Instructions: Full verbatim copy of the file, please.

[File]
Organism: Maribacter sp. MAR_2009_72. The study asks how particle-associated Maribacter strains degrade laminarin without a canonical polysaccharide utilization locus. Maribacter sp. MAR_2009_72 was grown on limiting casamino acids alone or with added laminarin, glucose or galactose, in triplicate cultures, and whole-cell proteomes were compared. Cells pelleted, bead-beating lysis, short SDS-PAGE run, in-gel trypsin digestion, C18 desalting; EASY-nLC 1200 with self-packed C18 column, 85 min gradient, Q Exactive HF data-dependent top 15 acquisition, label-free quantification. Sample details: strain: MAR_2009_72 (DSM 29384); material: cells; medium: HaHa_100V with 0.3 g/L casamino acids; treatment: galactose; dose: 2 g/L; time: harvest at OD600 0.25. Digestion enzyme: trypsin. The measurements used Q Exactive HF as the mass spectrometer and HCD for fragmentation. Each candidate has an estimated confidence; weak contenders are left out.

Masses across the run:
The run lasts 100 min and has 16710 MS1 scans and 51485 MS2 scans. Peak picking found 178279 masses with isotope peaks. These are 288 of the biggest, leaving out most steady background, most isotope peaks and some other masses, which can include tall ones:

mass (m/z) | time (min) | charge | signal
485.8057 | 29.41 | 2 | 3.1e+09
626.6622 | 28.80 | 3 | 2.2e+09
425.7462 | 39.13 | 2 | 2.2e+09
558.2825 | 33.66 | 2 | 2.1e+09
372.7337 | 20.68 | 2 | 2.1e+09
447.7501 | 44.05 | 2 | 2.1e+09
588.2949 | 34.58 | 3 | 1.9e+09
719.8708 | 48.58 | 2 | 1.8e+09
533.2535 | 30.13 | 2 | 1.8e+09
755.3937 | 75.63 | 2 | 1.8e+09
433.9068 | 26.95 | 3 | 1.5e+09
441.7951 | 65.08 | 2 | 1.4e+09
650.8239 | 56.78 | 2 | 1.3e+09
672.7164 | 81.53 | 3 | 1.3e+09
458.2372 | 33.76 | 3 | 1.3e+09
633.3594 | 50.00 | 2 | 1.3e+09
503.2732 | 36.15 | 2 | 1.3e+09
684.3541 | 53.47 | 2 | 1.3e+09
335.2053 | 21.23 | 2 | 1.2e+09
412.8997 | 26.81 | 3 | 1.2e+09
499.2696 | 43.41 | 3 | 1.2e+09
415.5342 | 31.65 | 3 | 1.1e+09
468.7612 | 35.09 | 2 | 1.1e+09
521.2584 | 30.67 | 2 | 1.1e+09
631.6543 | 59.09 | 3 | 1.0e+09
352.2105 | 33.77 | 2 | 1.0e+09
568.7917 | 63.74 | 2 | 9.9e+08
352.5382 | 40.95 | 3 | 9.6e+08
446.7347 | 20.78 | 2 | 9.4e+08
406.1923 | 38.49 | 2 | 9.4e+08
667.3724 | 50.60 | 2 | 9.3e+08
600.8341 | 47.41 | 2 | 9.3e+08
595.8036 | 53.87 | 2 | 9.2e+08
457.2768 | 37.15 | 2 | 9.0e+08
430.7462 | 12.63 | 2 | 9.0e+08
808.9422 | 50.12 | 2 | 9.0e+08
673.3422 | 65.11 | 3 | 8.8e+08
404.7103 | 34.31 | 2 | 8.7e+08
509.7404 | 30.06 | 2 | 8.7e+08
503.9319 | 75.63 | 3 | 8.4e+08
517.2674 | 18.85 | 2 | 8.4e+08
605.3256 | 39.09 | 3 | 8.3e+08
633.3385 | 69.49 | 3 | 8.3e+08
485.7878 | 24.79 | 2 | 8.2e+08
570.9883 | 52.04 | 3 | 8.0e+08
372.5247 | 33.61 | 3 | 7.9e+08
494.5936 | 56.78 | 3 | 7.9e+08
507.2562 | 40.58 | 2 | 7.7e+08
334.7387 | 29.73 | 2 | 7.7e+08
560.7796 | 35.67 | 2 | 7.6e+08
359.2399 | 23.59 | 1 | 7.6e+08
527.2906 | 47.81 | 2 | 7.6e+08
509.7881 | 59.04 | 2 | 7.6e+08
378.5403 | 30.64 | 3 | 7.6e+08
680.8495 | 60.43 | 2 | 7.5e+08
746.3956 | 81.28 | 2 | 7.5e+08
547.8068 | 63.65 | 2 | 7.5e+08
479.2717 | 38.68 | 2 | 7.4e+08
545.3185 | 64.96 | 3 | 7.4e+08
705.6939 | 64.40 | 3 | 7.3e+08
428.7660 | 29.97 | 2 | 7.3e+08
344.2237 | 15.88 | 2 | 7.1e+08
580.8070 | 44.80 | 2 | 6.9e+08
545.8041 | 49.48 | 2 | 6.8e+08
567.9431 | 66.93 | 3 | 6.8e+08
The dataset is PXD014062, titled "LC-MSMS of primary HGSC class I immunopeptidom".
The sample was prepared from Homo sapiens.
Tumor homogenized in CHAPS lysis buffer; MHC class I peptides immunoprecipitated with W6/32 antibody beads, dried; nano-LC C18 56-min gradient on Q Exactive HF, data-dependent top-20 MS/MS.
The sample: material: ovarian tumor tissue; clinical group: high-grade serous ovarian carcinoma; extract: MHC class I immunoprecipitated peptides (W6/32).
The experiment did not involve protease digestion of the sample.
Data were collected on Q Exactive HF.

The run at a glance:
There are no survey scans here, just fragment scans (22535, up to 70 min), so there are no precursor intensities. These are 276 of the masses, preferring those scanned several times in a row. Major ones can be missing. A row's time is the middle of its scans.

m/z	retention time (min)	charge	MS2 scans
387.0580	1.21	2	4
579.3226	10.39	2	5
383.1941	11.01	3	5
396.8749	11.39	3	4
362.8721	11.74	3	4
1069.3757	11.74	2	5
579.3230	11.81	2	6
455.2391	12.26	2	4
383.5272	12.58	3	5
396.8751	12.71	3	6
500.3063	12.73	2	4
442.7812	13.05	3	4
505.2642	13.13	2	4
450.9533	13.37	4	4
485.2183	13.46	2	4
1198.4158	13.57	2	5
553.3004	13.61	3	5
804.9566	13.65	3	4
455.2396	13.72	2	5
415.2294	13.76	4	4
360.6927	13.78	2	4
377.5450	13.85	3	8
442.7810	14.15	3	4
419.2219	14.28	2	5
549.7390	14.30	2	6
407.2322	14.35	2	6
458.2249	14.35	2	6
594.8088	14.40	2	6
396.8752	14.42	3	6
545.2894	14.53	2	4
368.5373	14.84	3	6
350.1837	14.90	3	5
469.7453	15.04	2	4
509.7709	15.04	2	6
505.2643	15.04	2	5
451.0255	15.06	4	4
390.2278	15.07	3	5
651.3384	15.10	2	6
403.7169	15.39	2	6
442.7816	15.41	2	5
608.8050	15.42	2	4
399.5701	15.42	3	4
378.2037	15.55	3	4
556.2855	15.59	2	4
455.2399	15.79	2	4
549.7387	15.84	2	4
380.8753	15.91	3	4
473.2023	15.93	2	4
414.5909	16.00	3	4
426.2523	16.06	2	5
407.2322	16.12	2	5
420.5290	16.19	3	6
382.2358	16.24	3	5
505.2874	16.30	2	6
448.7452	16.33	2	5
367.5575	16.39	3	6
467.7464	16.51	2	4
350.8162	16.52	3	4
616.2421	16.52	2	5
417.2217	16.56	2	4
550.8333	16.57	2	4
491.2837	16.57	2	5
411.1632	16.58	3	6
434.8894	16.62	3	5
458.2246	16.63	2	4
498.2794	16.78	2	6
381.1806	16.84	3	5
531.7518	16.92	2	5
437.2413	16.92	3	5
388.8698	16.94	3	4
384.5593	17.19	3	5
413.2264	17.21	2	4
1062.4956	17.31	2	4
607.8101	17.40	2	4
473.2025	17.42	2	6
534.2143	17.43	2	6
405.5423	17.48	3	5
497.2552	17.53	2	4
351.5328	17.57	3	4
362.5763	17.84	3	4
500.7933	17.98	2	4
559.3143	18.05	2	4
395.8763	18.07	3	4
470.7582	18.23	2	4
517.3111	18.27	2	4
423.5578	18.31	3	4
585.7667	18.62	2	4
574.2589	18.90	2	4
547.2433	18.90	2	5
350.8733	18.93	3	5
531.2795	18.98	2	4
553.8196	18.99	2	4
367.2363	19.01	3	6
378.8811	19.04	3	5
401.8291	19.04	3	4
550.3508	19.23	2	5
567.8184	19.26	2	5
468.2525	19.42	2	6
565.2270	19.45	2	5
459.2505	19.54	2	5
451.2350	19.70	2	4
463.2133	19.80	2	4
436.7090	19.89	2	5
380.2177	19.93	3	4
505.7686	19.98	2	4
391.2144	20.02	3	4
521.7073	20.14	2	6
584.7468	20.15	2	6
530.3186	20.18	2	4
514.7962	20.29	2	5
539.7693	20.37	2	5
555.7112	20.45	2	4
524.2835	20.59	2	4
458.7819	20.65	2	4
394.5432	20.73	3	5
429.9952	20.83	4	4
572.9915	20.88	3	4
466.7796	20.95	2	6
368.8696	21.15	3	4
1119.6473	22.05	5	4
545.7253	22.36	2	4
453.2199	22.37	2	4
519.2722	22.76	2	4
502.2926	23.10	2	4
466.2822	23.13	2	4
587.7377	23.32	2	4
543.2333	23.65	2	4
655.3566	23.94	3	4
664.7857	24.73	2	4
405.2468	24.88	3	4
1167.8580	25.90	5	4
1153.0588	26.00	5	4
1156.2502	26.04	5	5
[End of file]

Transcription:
Organism: Maribacter sp. MAR_2009_72. The study asks how particle-associated Maribacter strains degrade laminarin without a canonical polysaccharide utilization locus. Maribacter sp. MAR_2009_72 was grown on limiting casamino acids alone or with added laminarin, glucose or galactose, in triplicate cultures, and whole-cell proteomes were compared. Cells pelleted, bead-beating lysis, short SDS-PAGE run, in-gel trypsin digestion, C18 desalting; EASY-nLC 1200 with self-packed C18 column, 85 min gradient, Q Exactive HF data-dependent top 15 acquisition, label-free quantification. Sample details: strain: MAR_2009_72 (DSM 29384); material: cells; medium: HaHa_100V with 0.3 g/L casamino acids; treatment: galactose; dose: 2 g/L; time: harvest at OD600 0.25. Digestion enzyme: trypsin. The measurements used Q Exactive HF as the mass spectrometer and HCD for fragmentation. Each candidate has an estimated confidence; weak contenders are left out.

Masses across the run:
The run lasts 100 min and has 16710 MS1 scans and 51485 MS2 scans. Peak picking found 178279 masses with isotope peaks. These are 288 of the biggest, leaving out most steady background, most isotope peaks and some other masses, which can include tall ones:

mass (m/z) | time (min) | charge | signal
485.8057 | 29.41 | 2 | 3.1e+09
626.6622 | 28.80 | 3 | 2.2e+09
425.7462 | 39.13 | 2 | 2.2e+09
558.2825 | 33.66 | 2 | 2.1e+09
372.7337 | 20.68 | 2 | 2.1e+09
447.7501 | 44.05 | 2 | 2.1e+09
588.2949 | 34.58 | 3 | 1.9e+09
719.8708 | 48.58 | 2 | 1.8e+09
533.2535 | 30.13 | 2 | 1.8e+09
755.3937 | 75.63 | 2 | 1.8e+09
433.9068 | 26.95 | 3 | 1.5e+09
441.7951 | 65.08 | 2 | 1.4e+09
650.8239 | 56.78 | 2 | 1.3e+09
672.7164 | 81.53 | 3 | 1.3e+09
458.2372 | 33.76 | 3 | 1.3e+09
633.3594 | 50.00 | 2 | 1.3e+09
503.2732 | 36.15 | 2 | 1.3e+09
684.3541 | 53.47 | 2 | 1.3e+09
335.2053 | 21.23 | 2 | 1.2e+09
412.8997 | 26.81 | 3 | 1.2e+09
499.2696 | 43.41 | 3 | 1.2e+09
415.5342 | 31.65 | 3 | 1.1e+09
468.7612 | 35.09 | 2 | 1.1e+09
521.2584 | 30.67 | 2 | 1.1e+09
631.6543 | 59.09 | 3 | 1.0e+09
352.2105 | 33.77 | 2 | 1.0e+09
568.7917 | 63.74 | 2 | 9.9e+08
352.5382 | 40.95 | 3 | 9.6e+08
446.7347 | 20.78 | 2 | 9.4e+08
406.1923 | 38.49 | 2 | 9.4e+08
667.3724 | 50.60 | 2 | 9.3e+08
600.8341 | 47.41 | 2 | 9.3e+08
595.8036 | 53.87 | 2 | 9.2e+08
457.2768 | 37.15 | 2 | 9.0e+08
430.7462 | 12.63 | 2 | 9.0e+08
808.9422 | 50.12 | 2 | 9.0e+08
673.3422 | 65.11 | 3 | 8.8e+08
404.7103 | 34.31 | 2 | 8.7e+08
509.7404 | 30.06 | 2 | 8.7e+08
503.9319 | 75.63 | 3 | 8.4e+08
517.2674 | 18.85 | 2 | 8.4e+08
605.3256 | 39.09 | 3 | 8.3e+08
633.3385 | 69.49 | 3 | 8.3e+08
485.7878 | 24.79 | 2 | 8.2e+08
570.9883 | 52.04 | 3 | 8.0e+08
372.5247 | 33.61 | 3 | 7.9e+08
494.5936 | 56.78 | 3 | 7.9e+08
507.2562 | 40.58 | 2 | 7.7e+08
334.7387 | 29.73 | 2 | 7.7e+08
560.7796 | 35.67 | 2 | 7.6e+08
359.2399 | 23.59 | 1 | 7.6e+08
527.2906 | 47.81 | 2 | 7.6e+08
509.7881 | 59.04 | 2 | 7.6e+08
378.5403 | 30.64 | 3 | 7.6e+08
680.8495 | 60.43 | 2 | 7.5e+08
746.3956 | 81.28 | 2 | 7.5e+08
547.8068 | 63.65 | 2 | 7.5e+08
479.2717 | 38.68 | 2 | 7.4e+08
545.3185 | 64.96 | 3 | 7.4e+08
705.6939 | 64.40 | 3 | 7.3e+08
428.7660 | 29.97 | 2 | 7.3e+08
344.2237 | 15.88 | 2 | 7.1e+08
580.8070 | 44.80 | 2 | 6.9e+08
545.8041 | 49.48 | 2 | 6.8e+08
567.9431 | 66.93 | 3 | 6.8e+08
The dataset is PXD014062, titled "LC-MSMS of primary HGSC class I immunopeptidom".
The sample was prepared from Homo sapiens.
Tumor homogenized in CHAPS lysis buffer; MHC class I peptides immunoprecipitated with W6/32 antibody beads, dried; nano-LC C18 56-min gradient on Q Exactive HF, data-dependent top-20 MS/MS.
The sample: material: ovarian tumor tissue; clinical group: high-grade serous ovarian carcinoma; extract: MHC class I immunoprecipitated peptides (W6/32).
The experiment did not involve protease digestion of the sample.
Data were collected on Q Exactive HF.

The run at a glance:
There are no survey scans here, just fragment scans (22535, up to 70 min), so there are no precursor intensities. These are 276 of the masses, preferring those scanned several times in a row. Major ones can be missing. A row's time is the middle of its scans.

m/z	retention time (min)	charge	MS2 scans
387.0580	1.21	2	4
579.3226	10.39	2	5
383.1941	11.01	3	5
396.8749	11.39	3	4
362.8721	11.74	3	4
1069.3757	11.74	2	5
579.3230	11.81	2	6
455.2391	12.26	2	4
383.5272	12.58	3	5
396.8751	12.71	3	6
500.3063	12.73	2	4
442.7812	13.05	3	4
505.2642	13.13	2	4
450.9533	13.37	4	4
485.2183	13.46	2	4
1198.4158	13.57	2	5
553.3004	13.61	3	5
804.9566	13.65	3	4
455.2396	13.72	2	5
415.2294	13.76	4	4
360.6927	13.78	2	4
377.5450	13.85	3	8
442.7810	14.15	3	4
419.2219	14.28	2	5
549.7390	14.30	2	6
407.2322	14.35	2	6
458.2249	14.35	2	6
594.8088	14.40	2	6
396.8752	14.42	3	6
545.2894	14.53	2	4
368.5373	14.84	3	6
350.1837	14.90	3	5
469.7453	15.04	2	4
509.7709	15.04	2	6
505.2643	15.04	2	5
451.0255	15.06	4	4
390.2278	15.07	3	5
651.3384	15.10	2	6
403.7169	15.39	2	6
442.7816	15.41	2	5
608.8050	15.42	2	4
399.5701	15.42	3	4
378.2037	15.55	3	4
556.2855	15.59	2	4
455.2399	15.79	2	4
549.7387	15.84	2	4
380.8753	15.91	3	4
473.2023	15.93	2	4
414.5909	16.00	3	4
426.2523	16.06	2	5
407.2322	16.12	2	5
420.5290	16.19	3	6
382.2358	16.24	3	5
505.2874	16.30	2	6
448.7452	16.33	2	5
367.5575	16.39	3	6
467.7464	16.51	2	4
350.8162	16.52	3	4
616.2421	16.52	2	5
417.2217	16.56	2	4
550.8333	16.57	2	4
491.2837	16.57	2	5
411.1632	16.58	3	6
434.8894	16.62	3	5
458.2246	16.63	2	4
498.2794	16.78	2	6
381.1806	16.84	3	5
531.7518	16.92	2	5
437.2413	16.92	3	5
388.8698	16.94	3	4
384.5593	17.19	3	5
413.2264	17.21	2	4
1062.4956	17.31	2	4
607.8101	17.40	2	4
473.2025	17.42	2	6
534.2143	17.43	2	6
405.5423	17.48	3	5
497.2552	17.53	2	4
351.5328	17.57	3	4
362.5763	17.84	3	4
500.7933	17.98	2	4
559.3143	18.05	2	4
395.8763	18.07	3	4
470.7582	18.23	2	4
517.3111	18.27	2	4
423.5578	18.31	3	4
585.7667	18.62	2	4
574.2589	18.90	2	4
547.2433	18.90	2	5
350.8733	18.93	3	5
531.2795	18.98	2	4
553.8196	18.99	2	4
367.2363	19.01	3	6
378.8811	19.04	3	5
401.8291	19.04	3	4
550.3508	19.23	2	5
567.8184	19.26	2	5
468.2525	19.42	2	6
565.2270	19.45	2	5
459.2505	19.54	2	5
451.2350	19.70	2	4
463.2133	19.80	2	4
436.7090	19.89	2	5
380.2177	19.93	3	4
505.7686	19.98	2	4
391.2144	20.02	3	4
521.7073	20.14	2	6
584.7468	20.15	2	6
530.3186	20.18	2	4
514.7962	20.29	2	5
539.7693	20.37	2	5
555.7112	20.45	2	4
524.2835	20.59	2	4
458.7819	20.65	2	4
394.5432	20.73	3	5
429.9952	20.83	4	4
572.9915	20.88	3	4
466.7796	20.95	2	6
368.8696	21.15	3	4
1119.6473	22.05	5	4
545.7253	22.36	2	4
453.2199	22.37	2	4
519.2722	22.76	2	4
502.2926	23.10	2	4
466.2822	23.13	2	4
587.7377	23.32	2	4
543.2333	23.65	2	4
655.3566	23.94	3	4
664.7857	24.73	2	4
405.2468	24.88	3	4
1167.8580	25.90	5	4
1153.0588	26.00	5	4
1156.2502	26.04	5	5